Re: Arrays of variable length

From: Måns Rullgård
Date: Thu Mar 09 2017 - 09:17:42 EST

Tomas Winkler <tomasw@xxxxxxxxx> writes:

> On Thu, Mar 9, 2017 at 3:02 PM, Måns Rullgård <mans@xxxxxxxxx> wrote:
>> Tomas Winkler <tomasw@xxxxxxxxx> writes:
>>> On Mon, Mar 6, 2017 at 2:31 AM, Måns Rullgård <mans@xxxxxxxxx> wrote:
>>>> Henrique de Moraes Holschuh <hmh@xxxxxxxxxx> writes:
>>>>> On Sun, 05 Mar 2017, Måns Rullgård wrote:
>>>>>> Tomas Winkler <tomasw@xxxxxxxxx> writes:
>>>>>> > Sparse complains for arrays declared with variable length
>>>>>> >
>>>>>> > 'warning: Variable length array is used'
>>>>>> >
>>>>>> > Prior to c99 this was not allowed but lgcc (c99) doesn't have problem
>>>>>> > with that
>>>>>> > And also Linux kernel compilation with W=1 doesn't complain.
>>>>>> >
>>>>>> > Since sparse is used extensively would like to ask what is the correct
>>>>>> > usage of arrays of variable length
>>>>>> > within Linux Kernel.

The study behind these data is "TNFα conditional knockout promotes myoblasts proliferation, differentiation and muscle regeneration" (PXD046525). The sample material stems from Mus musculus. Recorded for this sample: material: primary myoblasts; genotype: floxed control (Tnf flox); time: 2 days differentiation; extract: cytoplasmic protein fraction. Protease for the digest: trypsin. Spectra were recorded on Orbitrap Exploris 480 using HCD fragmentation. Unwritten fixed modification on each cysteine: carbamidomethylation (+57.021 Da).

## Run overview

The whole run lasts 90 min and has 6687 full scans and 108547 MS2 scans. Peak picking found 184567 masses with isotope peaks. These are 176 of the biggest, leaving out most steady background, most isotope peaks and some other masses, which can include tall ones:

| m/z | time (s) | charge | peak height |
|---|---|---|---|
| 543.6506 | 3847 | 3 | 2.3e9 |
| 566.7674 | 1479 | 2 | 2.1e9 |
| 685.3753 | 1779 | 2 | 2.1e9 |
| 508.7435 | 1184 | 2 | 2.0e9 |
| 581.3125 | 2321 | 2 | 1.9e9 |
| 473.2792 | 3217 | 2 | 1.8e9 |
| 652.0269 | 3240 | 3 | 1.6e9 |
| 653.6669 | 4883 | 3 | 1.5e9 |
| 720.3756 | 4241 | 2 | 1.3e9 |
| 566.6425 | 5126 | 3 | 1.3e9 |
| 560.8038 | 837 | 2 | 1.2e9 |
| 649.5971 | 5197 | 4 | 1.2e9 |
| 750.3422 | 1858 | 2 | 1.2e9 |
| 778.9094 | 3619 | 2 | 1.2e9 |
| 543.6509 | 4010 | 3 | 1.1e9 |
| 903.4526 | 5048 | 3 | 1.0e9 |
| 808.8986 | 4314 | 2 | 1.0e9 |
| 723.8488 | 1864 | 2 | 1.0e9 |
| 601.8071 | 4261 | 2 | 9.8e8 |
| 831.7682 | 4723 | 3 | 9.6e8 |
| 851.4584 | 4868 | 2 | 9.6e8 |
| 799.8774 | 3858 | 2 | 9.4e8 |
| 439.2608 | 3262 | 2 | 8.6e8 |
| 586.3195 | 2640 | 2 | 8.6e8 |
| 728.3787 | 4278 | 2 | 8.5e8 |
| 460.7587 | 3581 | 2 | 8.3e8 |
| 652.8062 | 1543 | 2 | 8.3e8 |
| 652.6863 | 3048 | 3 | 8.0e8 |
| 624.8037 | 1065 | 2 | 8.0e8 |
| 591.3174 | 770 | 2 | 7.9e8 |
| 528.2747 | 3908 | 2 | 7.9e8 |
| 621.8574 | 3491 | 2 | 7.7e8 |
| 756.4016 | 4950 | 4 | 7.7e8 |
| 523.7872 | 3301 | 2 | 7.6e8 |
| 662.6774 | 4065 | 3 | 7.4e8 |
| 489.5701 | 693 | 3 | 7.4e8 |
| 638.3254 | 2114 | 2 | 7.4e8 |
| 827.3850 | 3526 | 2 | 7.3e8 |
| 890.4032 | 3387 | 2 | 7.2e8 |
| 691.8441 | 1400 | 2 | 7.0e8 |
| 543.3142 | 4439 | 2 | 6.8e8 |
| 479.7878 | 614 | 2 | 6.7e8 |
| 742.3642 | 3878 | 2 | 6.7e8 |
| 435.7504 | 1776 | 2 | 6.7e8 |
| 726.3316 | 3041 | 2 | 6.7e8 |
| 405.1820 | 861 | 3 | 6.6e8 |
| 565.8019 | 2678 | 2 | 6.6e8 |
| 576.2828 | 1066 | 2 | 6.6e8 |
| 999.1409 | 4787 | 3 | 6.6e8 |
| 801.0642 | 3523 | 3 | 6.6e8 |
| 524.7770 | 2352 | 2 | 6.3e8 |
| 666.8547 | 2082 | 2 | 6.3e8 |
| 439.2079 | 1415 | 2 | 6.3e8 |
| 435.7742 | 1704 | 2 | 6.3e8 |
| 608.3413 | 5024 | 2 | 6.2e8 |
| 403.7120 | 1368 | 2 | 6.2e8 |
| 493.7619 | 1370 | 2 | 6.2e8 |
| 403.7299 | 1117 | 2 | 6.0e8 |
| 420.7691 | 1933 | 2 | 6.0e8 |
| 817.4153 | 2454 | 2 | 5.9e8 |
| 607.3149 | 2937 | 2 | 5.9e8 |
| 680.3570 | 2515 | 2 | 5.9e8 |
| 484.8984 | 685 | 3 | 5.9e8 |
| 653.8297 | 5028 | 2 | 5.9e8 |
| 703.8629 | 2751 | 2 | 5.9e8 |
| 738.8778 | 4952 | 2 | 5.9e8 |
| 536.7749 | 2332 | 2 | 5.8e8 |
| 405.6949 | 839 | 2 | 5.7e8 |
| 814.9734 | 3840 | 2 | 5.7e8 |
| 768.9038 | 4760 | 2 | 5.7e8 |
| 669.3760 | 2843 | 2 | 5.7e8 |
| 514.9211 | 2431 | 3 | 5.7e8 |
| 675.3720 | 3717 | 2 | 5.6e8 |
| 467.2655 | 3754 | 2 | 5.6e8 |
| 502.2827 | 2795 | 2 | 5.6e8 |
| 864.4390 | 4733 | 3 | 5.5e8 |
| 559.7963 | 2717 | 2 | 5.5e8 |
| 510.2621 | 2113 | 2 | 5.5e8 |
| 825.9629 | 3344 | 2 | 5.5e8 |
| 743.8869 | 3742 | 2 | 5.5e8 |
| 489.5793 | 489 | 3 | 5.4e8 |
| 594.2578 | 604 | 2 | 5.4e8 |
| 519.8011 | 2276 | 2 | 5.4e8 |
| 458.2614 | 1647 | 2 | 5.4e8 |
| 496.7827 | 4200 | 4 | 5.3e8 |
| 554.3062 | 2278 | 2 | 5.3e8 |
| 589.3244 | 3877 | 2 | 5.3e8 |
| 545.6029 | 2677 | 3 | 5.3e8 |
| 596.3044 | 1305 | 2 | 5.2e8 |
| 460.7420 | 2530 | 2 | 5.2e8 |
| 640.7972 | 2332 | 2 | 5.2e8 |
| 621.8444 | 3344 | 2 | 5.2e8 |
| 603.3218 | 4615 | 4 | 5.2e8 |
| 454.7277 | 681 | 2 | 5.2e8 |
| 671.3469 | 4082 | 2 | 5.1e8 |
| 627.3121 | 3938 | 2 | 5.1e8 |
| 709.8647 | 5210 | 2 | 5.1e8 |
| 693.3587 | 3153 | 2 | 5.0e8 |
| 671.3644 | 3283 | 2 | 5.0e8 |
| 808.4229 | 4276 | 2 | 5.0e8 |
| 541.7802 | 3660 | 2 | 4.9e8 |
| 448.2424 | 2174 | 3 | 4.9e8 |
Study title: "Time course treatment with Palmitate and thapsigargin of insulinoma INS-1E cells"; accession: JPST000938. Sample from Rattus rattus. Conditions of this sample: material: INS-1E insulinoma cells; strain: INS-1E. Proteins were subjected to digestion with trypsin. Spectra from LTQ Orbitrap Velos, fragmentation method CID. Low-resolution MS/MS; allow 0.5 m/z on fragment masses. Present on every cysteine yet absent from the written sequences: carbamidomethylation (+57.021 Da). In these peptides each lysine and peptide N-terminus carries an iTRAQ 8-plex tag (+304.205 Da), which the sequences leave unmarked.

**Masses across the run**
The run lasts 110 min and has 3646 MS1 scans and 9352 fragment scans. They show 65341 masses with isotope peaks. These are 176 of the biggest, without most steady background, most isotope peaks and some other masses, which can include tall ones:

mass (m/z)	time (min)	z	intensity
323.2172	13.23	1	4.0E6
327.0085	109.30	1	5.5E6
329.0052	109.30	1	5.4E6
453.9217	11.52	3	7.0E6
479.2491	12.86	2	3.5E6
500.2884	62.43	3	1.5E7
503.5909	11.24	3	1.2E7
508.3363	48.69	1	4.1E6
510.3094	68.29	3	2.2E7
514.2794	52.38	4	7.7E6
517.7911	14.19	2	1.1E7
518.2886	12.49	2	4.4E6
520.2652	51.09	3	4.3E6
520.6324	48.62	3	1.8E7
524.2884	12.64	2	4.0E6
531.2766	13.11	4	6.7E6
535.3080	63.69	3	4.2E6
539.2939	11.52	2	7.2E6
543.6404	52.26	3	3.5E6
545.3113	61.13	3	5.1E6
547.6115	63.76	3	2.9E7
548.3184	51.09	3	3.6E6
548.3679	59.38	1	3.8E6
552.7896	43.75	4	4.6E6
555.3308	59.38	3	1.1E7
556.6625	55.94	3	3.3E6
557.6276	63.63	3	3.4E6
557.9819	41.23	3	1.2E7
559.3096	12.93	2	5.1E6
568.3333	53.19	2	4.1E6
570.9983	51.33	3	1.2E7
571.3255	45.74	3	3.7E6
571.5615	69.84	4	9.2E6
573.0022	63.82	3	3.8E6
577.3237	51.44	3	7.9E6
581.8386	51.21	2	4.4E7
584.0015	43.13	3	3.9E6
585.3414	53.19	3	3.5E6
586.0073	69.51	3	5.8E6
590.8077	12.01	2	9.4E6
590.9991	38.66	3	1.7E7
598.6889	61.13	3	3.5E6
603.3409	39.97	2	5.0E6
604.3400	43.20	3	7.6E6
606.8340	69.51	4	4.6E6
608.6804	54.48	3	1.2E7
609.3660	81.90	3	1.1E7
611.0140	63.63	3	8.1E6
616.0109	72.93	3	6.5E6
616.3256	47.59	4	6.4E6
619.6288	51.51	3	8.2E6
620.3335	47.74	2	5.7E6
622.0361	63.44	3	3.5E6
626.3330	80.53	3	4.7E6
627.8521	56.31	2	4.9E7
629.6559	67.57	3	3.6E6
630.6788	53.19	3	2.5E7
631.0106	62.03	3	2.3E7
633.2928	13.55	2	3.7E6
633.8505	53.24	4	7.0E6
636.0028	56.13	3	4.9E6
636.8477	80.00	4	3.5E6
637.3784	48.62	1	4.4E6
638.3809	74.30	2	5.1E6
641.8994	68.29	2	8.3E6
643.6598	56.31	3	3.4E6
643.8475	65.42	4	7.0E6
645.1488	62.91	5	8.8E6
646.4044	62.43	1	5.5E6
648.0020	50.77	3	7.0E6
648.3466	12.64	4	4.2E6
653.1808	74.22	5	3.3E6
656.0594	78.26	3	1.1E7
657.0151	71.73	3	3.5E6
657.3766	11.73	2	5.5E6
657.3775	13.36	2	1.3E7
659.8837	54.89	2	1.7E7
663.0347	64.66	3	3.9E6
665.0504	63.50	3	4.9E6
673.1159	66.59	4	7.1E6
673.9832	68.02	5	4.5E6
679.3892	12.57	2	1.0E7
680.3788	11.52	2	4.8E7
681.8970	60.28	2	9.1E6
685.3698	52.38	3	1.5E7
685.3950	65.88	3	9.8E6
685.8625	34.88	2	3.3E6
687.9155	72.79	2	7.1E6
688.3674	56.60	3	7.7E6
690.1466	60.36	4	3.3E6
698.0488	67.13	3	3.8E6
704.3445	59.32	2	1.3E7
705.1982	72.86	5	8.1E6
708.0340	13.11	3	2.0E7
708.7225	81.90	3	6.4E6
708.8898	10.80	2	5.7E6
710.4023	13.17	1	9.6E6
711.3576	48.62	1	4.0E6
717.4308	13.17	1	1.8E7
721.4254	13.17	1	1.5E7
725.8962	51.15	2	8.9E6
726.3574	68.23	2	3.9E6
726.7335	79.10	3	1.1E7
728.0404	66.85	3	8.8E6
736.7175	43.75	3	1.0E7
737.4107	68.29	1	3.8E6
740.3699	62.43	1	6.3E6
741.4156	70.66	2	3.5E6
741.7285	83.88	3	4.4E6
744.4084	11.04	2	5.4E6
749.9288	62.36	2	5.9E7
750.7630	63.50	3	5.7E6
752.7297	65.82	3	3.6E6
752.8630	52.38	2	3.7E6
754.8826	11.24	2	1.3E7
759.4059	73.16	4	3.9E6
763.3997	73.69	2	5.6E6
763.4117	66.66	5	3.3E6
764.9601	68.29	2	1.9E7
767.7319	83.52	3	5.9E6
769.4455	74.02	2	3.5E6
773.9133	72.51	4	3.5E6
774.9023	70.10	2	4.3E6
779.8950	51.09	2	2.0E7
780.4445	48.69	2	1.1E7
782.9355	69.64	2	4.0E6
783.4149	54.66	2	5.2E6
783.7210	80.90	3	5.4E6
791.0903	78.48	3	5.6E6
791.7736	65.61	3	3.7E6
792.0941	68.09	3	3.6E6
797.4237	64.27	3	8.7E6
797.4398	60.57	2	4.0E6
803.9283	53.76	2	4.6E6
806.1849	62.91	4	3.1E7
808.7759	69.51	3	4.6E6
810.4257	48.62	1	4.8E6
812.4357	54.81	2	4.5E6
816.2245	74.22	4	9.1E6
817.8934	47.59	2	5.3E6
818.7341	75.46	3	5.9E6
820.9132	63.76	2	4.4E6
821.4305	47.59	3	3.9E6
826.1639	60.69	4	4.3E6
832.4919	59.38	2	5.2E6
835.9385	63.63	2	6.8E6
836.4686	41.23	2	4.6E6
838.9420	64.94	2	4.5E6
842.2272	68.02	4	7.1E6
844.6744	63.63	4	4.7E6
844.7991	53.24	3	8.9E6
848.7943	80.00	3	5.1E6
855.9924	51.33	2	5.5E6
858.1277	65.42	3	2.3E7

>>>>>> Variable-length arrays are a very bad idea. Don't use them, ever.
>>>>>> If the size has a sane upper bound, just use that value statically.
>>>>>> Otherwise, you have a stack overflow waiting to happen and should be
>>>>>> using some kind of dynamic allocation instead.
>>>>>> Furthermore, use of VLAs generally results in less efficient code. For
>>>>>> instance, it forces gcc to waste a register for the frame pointer, and
>>>>>> it often prevents inlining.
>>>>> Well, if we're going to forbid VLAs in the kernel, IMHO the kernel build
>>>>> system should call gcc with -Werror=vla to get that point across early,
>>>>> and flush out any offenders.
>>>> If it were up to me, that's exactly what I'd do.
>>> Some parts of the kernel depends on VLA such as ___ON_STACK macros in
>>> include/crypto/hash.h
>>> It's actually pretty neat implementation, maybe it's too harsh to
>>> disable VLA completely.
>> And what happens if the requested size is insane?
> One option is to add '-Wvla-larger-than=n'

If you know the upper bound, why use VLAs in the first place?

Måns Rullgård